For years, the demise of the hamburger has been widely predicted, and in Korea, a local rival – the increasingly popular gimbap – is indeed challenging the American favourite.

Convenience remains the overriding trend in Korea as in many other markets, but fastfood no longer simply means hamburgers. Korean-style sandwiches and the triangular snack gimbap are rising in popularity both at fastfood restaurants and convenience stores, reports the Korea Herald.

CJ Foodvill’s takeaway division Delcucina sold on average one million won (US$844.80) worth of sandwiches each day in January and February of this year, up 10% from the same period last year. Sandwiches now account for 30% of Delcucina’s overall turnover, and product developers are exploring new sandwiches to add to the menu.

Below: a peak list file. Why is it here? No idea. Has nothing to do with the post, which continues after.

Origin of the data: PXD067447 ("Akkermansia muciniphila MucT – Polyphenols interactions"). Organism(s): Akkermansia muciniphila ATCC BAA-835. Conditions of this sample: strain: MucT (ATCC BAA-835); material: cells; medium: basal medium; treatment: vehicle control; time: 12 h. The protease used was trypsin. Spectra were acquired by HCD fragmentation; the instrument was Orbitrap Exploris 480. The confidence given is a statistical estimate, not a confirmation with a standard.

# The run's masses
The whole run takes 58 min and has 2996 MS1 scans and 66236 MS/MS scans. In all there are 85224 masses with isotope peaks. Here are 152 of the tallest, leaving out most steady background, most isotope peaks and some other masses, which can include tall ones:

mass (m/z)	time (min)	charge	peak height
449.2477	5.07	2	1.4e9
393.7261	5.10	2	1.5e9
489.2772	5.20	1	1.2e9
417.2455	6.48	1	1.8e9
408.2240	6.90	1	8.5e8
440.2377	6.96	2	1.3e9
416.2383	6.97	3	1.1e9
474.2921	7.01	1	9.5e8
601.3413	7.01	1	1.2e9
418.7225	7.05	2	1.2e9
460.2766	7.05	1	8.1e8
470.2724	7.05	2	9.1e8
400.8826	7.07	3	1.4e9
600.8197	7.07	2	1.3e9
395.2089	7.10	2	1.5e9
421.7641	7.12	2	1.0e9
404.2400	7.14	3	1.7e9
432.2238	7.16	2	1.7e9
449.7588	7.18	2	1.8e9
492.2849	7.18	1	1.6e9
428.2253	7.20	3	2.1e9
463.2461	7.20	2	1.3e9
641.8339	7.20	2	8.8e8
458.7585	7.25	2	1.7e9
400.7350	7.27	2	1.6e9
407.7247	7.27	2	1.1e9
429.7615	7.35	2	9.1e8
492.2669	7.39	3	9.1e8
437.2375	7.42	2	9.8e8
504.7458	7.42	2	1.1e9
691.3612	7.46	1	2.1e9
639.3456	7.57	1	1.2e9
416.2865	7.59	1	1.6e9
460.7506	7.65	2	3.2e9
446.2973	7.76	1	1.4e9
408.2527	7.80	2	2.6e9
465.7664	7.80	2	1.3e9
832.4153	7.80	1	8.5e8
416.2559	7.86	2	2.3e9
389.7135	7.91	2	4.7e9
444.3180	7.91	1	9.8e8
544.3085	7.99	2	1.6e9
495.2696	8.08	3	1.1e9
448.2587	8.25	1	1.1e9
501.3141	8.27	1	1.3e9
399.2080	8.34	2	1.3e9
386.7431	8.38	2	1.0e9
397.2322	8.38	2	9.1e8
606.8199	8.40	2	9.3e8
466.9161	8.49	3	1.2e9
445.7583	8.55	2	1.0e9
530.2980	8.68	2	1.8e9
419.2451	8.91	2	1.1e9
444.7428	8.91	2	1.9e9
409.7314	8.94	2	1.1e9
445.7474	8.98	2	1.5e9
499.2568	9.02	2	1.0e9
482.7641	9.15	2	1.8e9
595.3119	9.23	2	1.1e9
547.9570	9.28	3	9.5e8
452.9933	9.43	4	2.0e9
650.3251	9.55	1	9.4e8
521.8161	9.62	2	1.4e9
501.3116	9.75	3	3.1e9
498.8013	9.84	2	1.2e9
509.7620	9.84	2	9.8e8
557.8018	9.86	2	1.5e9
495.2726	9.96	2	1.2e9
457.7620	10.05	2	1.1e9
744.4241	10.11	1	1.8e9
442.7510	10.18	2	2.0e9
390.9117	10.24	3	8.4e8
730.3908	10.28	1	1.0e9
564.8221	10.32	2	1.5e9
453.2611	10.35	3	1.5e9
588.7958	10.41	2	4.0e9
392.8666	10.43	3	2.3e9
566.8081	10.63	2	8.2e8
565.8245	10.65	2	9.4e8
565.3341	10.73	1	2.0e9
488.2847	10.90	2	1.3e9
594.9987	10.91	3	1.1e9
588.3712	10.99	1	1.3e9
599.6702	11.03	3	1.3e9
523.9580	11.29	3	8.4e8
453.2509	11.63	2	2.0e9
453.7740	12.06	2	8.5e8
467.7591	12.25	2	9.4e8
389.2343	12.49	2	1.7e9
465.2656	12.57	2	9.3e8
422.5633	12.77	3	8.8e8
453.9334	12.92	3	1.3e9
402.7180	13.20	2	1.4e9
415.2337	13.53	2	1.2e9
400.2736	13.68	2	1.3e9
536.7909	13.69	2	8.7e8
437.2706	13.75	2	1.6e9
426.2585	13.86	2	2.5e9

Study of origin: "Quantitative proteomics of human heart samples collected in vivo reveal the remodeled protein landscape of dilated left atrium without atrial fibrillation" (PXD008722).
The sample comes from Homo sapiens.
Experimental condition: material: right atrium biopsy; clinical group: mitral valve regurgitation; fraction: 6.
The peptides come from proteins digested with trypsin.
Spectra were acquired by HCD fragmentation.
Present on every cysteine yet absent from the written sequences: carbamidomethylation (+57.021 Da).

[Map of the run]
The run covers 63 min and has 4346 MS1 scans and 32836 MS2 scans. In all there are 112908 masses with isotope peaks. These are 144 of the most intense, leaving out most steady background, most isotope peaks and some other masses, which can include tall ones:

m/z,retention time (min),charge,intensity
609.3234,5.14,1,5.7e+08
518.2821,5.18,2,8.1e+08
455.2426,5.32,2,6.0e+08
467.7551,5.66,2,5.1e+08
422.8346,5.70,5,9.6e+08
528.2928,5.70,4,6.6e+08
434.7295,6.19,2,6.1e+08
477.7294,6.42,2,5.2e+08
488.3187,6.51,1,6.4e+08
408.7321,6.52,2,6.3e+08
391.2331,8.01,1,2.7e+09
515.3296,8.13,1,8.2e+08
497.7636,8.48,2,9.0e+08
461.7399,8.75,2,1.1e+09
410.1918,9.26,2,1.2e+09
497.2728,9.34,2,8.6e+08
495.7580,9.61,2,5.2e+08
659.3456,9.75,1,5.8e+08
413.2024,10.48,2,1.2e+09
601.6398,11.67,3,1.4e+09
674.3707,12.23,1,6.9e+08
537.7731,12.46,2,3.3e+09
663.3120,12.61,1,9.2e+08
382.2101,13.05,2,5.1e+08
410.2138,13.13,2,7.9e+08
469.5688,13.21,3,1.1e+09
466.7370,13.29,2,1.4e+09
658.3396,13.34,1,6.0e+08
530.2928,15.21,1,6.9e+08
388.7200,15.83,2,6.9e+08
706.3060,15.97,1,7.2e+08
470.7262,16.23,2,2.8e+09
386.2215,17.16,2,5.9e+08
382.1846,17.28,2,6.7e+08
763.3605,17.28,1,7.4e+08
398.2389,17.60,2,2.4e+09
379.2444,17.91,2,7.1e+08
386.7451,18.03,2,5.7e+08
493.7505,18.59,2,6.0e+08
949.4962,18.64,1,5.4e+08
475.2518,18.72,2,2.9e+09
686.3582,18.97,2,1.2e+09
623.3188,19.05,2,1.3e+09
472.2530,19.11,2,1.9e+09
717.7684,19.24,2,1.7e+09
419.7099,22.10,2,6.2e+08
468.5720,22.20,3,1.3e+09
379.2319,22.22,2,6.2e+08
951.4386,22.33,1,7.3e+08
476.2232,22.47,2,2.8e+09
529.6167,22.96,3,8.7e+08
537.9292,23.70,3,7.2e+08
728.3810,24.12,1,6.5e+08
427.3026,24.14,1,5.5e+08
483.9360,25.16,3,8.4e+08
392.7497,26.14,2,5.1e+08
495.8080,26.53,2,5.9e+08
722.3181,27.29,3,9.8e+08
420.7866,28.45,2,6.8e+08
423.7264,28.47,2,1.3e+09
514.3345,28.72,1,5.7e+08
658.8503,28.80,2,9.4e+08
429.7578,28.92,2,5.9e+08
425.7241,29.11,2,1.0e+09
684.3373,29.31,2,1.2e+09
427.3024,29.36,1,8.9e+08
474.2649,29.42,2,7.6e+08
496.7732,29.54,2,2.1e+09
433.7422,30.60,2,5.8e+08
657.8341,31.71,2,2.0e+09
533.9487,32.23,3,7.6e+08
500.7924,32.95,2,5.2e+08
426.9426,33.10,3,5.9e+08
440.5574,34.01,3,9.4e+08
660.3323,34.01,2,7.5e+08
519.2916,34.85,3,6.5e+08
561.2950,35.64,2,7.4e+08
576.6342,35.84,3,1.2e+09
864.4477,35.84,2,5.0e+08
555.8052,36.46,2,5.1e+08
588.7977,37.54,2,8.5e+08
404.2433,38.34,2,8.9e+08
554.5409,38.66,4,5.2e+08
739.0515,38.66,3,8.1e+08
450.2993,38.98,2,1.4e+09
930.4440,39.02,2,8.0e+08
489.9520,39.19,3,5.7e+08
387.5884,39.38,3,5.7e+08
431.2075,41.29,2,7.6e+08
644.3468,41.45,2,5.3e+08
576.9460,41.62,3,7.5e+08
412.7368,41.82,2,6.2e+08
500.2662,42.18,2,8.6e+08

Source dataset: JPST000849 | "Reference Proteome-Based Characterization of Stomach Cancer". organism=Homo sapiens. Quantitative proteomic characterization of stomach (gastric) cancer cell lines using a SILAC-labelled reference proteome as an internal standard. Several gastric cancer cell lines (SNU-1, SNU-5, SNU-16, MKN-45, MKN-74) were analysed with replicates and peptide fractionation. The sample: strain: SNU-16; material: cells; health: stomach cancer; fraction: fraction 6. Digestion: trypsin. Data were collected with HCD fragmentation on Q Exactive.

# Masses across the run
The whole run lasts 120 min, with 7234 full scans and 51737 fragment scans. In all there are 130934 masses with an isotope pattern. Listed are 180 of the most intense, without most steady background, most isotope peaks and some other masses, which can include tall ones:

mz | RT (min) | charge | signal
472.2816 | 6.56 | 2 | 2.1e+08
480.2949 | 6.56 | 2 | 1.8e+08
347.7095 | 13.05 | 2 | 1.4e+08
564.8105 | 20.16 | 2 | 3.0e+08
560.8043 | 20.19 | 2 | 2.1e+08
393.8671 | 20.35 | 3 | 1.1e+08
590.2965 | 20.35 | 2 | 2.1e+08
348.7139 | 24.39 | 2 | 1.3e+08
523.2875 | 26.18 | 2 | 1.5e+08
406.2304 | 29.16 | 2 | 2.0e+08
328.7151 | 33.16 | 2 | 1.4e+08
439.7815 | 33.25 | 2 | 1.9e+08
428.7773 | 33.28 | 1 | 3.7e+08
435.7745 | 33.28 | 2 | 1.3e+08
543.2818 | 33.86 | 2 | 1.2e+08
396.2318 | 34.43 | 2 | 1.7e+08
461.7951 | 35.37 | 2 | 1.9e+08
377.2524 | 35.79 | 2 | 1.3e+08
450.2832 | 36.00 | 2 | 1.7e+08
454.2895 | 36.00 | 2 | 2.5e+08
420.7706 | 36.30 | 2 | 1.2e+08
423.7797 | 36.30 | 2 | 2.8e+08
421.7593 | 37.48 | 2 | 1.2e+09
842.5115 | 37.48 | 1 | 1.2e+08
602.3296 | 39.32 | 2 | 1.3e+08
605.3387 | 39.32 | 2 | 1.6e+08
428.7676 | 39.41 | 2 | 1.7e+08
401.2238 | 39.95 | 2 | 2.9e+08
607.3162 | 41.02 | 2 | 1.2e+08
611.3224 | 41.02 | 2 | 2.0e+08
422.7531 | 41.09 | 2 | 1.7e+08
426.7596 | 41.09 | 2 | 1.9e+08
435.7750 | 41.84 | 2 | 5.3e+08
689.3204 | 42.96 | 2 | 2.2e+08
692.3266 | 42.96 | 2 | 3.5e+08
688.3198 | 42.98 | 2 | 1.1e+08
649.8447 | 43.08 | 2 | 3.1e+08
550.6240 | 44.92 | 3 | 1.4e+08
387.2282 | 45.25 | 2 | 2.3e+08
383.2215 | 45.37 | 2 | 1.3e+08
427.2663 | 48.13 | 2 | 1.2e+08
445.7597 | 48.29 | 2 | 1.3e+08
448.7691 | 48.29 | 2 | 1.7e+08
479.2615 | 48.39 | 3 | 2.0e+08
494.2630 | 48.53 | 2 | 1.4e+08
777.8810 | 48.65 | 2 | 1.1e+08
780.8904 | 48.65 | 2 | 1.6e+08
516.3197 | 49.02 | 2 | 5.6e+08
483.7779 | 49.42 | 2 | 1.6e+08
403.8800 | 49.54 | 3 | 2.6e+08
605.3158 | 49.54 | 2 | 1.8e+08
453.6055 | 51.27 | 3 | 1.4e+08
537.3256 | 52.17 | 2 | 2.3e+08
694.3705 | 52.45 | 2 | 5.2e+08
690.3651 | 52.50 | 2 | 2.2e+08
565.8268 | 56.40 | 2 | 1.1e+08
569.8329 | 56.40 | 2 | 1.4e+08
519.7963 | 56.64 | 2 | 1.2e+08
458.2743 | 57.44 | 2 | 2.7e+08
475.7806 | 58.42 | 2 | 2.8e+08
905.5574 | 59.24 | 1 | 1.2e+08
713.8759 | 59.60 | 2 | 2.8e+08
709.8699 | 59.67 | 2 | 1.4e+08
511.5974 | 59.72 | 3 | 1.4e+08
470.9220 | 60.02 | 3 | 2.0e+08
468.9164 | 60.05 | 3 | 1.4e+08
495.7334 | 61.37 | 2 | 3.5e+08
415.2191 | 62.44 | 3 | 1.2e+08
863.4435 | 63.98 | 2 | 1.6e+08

The LG25 convenience store chain said that sales of gimbap and local-style sandwiches at one branch in Yeoksam rose by an impressive 47.9% and 26.2% respectively in January this year, compared with the year-ago period. This growth appears to have come at the expense of hamburgers, sales of which plummeted by 95%.

The trend is forcing hamburger chains to innovate to boost sluggish sales, but this is fraught with difficulty. McDonald’s Korea reported sales revenue at its branches slump by an average of 9.5% last year compared with 2001. The company rolled out a new salad item on its menu, but put the launch on hold citing overlapping menu items with its rivals.